“We knew the judge was going to take away some of our water, but we were holding out hope that he would have given more time to the scientists to continue working toward a science-based solution,” said Dan Nelson, executive director of the San Luis and Delta Mendota Water Authority. The authority is a group of 32 water districts that supplies water to farmers covering more than 2 million acres.

“Every farmer in the 3 million acres receiving water through the Delta pumps, and 25 million residents in the Bay and Los Angeles, is at immediate risk resulting from less water flowing to farms, homes and businesses next year,” Nelson added.

Reservoirs in the two water systems are dramatically low, most at half of less of capacity now, far below the average for this time of year. The refilling process must begin this fall either from rainfall or releases upstream.

For example, there are less than 500,000 acre feet in the San Luis Reservoir near Los Banos. This is about 150,000 acres feet below the average for this time of year for the reservoir with 2 million acre feet of storage capacity. The story is the same for the other major reservoirs in the system.

“This is the most dramatic cut ever to California water supplies,” said Tim Quinn, executive director of the Association of California Water Agencies, which represents more than 400 agencies delivering 90 percent of the state's water. “It is the most significant decision ever made in the implementation of either the state or federal Endangered Species Act. It is the biggest impact anywhere, nationwide.”

Jerry Johns, deputy director of the California Department of Water Resources, said the ruling was not as severe as environmentalists wanted, but it was harsh. It will make it difficult to move sold and bought water around the state if the Delta pumps are shut down. Selling and buying water has become far more common in recent years because of a growing population and dwindling water supplies due to weather or changing environmental laws which takes water from people for environmental uses. Much of this water is bought from Northern California, above the Delta pumps.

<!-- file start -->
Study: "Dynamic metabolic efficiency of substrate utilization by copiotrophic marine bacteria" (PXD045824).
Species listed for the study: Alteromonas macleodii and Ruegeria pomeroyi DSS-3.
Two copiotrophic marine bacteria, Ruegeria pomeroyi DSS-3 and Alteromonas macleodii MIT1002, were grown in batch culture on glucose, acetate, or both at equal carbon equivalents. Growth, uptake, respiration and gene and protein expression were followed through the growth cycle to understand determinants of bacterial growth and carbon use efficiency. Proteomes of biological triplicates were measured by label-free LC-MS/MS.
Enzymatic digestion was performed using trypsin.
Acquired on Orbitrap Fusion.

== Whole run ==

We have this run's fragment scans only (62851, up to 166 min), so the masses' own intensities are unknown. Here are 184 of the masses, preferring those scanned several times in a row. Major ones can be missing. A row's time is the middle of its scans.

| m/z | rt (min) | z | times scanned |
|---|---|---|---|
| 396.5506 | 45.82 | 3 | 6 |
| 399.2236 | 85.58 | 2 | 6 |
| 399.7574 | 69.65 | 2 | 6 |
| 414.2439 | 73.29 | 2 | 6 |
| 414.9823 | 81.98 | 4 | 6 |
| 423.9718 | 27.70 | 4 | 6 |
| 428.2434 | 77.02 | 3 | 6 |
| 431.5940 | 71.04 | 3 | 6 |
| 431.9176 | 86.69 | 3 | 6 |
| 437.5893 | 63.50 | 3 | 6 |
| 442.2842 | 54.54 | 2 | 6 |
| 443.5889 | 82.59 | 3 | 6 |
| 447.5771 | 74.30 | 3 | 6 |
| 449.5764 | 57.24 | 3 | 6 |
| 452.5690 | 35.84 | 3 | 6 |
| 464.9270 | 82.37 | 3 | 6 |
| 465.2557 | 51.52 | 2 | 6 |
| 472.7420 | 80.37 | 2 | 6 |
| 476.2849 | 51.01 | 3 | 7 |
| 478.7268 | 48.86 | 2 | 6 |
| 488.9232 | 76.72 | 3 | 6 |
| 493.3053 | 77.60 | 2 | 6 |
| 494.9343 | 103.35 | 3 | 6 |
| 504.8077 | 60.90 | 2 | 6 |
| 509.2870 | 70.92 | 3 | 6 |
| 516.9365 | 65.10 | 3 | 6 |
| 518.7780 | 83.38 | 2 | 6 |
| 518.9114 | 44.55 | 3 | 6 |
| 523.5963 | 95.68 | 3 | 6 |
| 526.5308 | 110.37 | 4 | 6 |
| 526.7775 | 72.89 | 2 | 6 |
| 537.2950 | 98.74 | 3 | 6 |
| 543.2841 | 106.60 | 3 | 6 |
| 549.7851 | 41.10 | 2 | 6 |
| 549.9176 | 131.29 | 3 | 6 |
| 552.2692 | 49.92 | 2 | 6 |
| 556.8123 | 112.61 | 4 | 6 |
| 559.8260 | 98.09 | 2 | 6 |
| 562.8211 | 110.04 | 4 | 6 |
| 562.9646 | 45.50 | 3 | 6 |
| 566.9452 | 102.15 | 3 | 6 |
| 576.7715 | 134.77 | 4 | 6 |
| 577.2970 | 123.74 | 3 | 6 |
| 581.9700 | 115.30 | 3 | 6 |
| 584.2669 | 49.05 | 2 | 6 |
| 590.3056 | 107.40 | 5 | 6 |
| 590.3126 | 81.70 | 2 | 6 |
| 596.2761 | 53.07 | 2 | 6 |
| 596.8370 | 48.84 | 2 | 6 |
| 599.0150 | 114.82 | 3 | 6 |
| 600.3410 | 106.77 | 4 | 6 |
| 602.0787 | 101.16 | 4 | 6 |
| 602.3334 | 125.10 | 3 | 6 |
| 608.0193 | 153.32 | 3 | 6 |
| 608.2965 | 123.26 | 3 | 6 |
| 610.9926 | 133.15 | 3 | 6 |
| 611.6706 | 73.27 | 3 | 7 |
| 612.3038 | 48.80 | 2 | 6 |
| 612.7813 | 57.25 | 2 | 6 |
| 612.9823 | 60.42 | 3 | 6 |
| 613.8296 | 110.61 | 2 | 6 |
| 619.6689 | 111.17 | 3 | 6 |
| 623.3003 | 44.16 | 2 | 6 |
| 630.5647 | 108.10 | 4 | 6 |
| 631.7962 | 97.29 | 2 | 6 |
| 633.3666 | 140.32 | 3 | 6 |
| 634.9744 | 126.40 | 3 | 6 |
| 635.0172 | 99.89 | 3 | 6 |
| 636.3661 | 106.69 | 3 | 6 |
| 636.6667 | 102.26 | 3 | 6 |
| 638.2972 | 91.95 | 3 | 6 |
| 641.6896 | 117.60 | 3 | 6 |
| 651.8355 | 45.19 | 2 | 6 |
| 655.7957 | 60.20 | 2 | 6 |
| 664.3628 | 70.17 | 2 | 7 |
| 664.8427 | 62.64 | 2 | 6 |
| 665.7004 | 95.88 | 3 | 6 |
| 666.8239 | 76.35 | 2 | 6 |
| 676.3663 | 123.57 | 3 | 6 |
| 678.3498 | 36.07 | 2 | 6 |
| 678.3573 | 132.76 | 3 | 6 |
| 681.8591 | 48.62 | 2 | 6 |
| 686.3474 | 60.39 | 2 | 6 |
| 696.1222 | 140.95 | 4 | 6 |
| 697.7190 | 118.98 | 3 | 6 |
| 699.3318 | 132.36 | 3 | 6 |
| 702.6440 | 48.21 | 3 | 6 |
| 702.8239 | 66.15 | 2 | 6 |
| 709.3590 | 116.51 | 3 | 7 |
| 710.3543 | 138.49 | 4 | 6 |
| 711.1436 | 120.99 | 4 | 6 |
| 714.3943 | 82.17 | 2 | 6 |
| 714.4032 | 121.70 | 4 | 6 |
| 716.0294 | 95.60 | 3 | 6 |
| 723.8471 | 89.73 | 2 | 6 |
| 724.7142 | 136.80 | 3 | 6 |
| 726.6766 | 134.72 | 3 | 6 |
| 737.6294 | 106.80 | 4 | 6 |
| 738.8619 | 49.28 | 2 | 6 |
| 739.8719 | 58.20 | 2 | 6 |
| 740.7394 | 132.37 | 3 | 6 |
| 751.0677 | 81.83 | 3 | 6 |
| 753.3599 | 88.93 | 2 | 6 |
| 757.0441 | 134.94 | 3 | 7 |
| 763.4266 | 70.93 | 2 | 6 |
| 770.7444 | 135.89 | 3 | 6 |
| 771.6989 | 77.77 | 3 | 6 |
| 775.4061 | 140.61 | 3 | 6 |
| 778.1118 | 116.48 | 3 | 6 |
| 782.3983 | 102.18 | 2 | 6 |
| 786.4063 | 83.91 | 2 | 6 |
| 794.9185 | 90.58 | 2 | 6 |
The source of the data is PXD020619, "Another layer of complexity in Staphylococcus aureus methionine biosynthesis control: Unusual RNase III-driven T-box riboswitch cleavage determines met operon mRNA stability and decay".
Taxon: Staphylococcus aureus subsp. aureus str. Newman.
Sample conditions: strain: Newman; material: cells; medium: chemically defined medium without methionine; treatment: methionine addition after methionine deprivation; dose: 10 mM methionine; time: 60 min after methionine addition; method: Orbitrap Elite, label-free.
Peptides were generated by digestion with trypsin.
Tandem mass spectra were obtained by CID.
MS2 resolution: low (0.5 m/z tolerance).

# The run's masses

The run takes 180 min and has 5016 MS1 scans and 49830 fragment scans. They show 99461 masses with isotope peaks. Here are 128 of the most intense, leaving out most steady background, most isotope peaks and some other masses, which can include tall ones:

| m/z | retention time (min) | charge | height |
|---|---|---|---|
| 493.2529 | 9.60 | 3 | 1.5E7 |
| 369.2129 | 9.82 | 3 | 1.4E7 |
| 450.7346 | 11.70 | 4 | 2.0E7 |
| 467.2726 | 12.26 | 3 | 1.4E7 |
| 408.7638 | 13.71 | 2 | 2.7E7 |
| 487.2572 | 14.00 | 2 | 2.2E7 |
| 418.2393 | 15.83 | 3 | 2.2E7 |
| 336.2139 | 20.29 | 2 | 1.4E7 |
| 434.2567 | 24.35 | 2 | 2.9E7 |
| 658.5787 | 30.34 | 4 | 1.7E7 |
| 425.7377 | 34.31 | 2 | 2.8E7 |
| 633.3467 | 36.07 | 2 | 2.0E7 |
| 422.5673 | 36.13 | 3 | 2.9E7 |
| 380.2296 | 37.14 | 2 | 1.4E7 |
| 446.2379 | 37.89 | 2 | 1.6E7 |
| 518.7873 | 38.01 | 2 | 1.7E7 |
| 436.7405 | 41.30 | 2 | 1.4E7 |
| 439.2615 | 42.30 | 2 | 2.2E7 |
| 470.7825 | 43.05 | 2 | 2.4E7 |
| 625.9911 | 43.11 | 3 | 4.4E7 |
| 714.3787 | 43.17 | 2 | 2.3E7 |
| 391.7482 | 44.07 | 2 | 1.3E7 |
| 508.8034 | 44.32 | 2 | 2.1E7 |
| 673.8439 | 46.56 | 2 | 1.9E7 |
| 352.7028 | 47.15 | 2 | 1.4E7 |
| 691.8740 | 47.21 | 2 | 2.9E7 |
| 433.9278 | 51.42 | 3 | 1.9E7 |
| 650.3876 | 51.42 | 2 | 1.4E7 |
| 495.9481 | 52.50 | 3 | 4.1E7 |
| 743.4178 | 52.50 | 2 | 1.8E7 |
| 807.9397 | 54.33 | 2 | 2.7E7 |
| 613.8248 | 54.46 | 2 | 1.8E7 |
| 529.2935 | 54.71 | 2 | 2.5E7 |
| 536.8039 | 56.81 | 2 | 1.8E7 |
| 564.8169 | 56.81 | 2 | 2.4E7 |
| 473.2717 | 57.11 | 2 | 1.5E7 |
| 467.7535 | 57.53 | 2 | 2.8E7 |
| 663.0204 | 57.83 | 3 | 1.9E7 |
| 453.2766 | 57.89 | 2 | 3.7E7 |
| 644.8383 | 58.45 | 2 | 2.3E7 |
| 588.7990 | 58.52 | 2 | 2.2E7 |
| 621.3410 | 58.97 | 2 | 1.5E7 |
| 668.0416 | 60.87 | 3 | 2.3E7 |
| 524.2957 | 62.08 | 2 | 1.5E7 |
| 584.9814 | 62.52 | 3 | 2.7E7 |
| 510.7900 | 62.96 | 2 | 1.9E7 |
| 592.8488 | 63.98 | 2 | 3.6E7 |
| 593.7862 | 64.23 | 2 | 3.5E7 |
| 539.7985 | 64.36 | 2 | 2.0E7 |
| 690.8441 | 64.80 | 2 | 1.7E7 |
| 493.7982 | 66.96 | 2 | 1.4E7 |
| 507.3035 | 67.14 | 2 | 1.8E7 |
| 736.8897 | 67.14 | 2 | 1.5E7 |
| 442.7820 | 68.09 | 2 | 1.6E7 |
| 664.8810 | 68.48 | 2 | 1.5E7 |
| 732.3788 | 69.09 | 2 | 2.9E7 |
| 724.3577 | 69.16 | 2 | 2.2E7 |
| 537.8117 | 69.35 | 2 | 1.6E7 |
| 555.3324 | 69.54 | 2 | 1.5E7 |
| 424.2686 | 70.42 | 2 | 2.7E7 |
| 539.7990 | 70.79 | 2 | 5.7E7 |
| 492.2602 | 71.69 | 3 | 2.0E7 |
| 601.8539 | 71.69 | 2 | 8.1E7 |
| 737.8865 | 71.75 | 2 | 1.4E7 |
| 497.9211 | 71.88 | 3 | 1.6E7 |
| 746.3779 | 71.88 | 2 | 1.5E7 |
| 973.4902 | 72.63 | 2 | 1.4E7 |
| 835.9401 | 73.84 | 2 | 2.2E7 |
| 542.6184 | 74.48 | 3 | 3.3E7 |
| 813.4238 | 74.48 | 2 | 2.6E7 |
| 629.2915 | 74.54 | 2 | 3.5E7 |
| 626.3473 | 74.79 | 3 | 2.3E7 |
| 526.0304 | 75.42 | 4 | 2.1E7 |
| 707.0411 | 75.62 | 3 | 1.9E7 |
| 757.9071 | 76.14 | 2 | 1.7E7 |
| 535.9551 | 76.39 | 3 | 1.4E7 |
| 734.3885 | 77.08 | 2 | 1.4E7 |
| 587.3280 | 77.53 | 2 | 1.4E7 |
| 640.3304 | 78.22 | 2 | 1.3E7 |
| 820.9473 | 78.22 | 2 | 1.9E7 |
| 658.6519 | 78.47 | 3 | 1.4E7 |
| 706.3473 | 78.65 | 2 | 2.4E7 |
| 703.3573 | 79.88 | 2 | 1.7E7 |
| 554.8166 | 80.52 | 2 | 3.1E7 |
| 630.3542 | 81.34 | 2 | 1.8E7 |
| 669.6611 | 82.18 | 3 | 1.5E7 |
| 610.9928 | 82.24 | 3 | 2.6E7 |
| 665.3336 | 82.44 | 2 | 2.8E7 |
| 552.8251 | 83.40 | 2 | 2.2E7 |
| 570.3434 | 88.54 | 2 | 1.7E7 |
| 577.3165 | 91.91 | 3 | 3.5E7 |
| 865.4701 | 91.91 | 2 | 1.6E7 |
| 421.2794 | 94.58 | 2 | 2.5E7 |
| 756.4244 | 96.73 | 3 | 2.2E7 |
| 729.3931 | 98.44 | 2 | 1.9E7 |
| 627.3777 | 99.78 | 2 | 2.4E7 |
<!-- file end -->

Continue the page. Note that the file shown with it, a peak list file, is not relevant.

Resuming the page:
Gov. Arnold Schwarzenegger called the judge's decision “further proof that our water system is broken, unreliable and in crisis … a devastating blow to our water system and state economy.” He used the decision to once again sell his proposed $5.9 billion comprehensive water plan, which includes $1 billion for Delta restoration and a new system for diverting around the Delta.

Urban water agencies in both the Bay Area and Southern California warned that because of Wanger's ruling that there could be water rationing.

“Even though the judge's ruling applies only to next year, it is still devastating news for our farmers,” Nelson said. “Thousands of acres of orchard and vine crops that represent a long-term investment by farmers are in jeopardy. What happens if a farmer is not able to secure a water source to irrigate his crops? It is possible that these crops could dry up and die.”

Annual water requirements for permanent crops, including almonds, grapes, pistachios and others in the CVP south of Delta farming region total 500,000 acre-feet or more. The court-mandated reduction in CVP deliveries to farmers means less water for other crops such as lettuce, tomatoes and many other fruit and vegetable crops. Those crops could potentially be fallowed to meet the water needs of permanent crops. A similar scenario would be felt in the entire south of Delta CVP service area.

Nelson explained that the effects of taking water away from the farmers will also be felt in the rural communities throughout the San Joaquin Valley West Side.

“Unemployment will go up if farming is cut back because of a lack of water,” he said.

A U.S. Census Bureau study recently listed Fresno, Tulare, Kings, Kern, Merced and Madera as counties with the highest percentage of residents living below the poverty line in California.

“It's ironic and tragic that on the heels of this study that these water cutbacks are taking place,” insisted Nelson. “These rural communities rely on their local farms for their financial survival.

“Any cut in the irrigation supply to these farms will continue to damage these communities and they simply can't afford it.”

The environmental organizations filing the earlier suit ask for a reduction in 2008 deliveries to as low as zero percent. Other plans submitted by state and federal agencies that oversee the pumping operations had suggested deliveries from 5 percent to 55 percent of contracts.

“In the end, California's rural communities lose, farmers lose and the Delta smelt loses because science pointing to the real problems affecting the smelt populations is being ignored,” claimed B.J. Miller, a consulting engineer who has studied the Delta for years.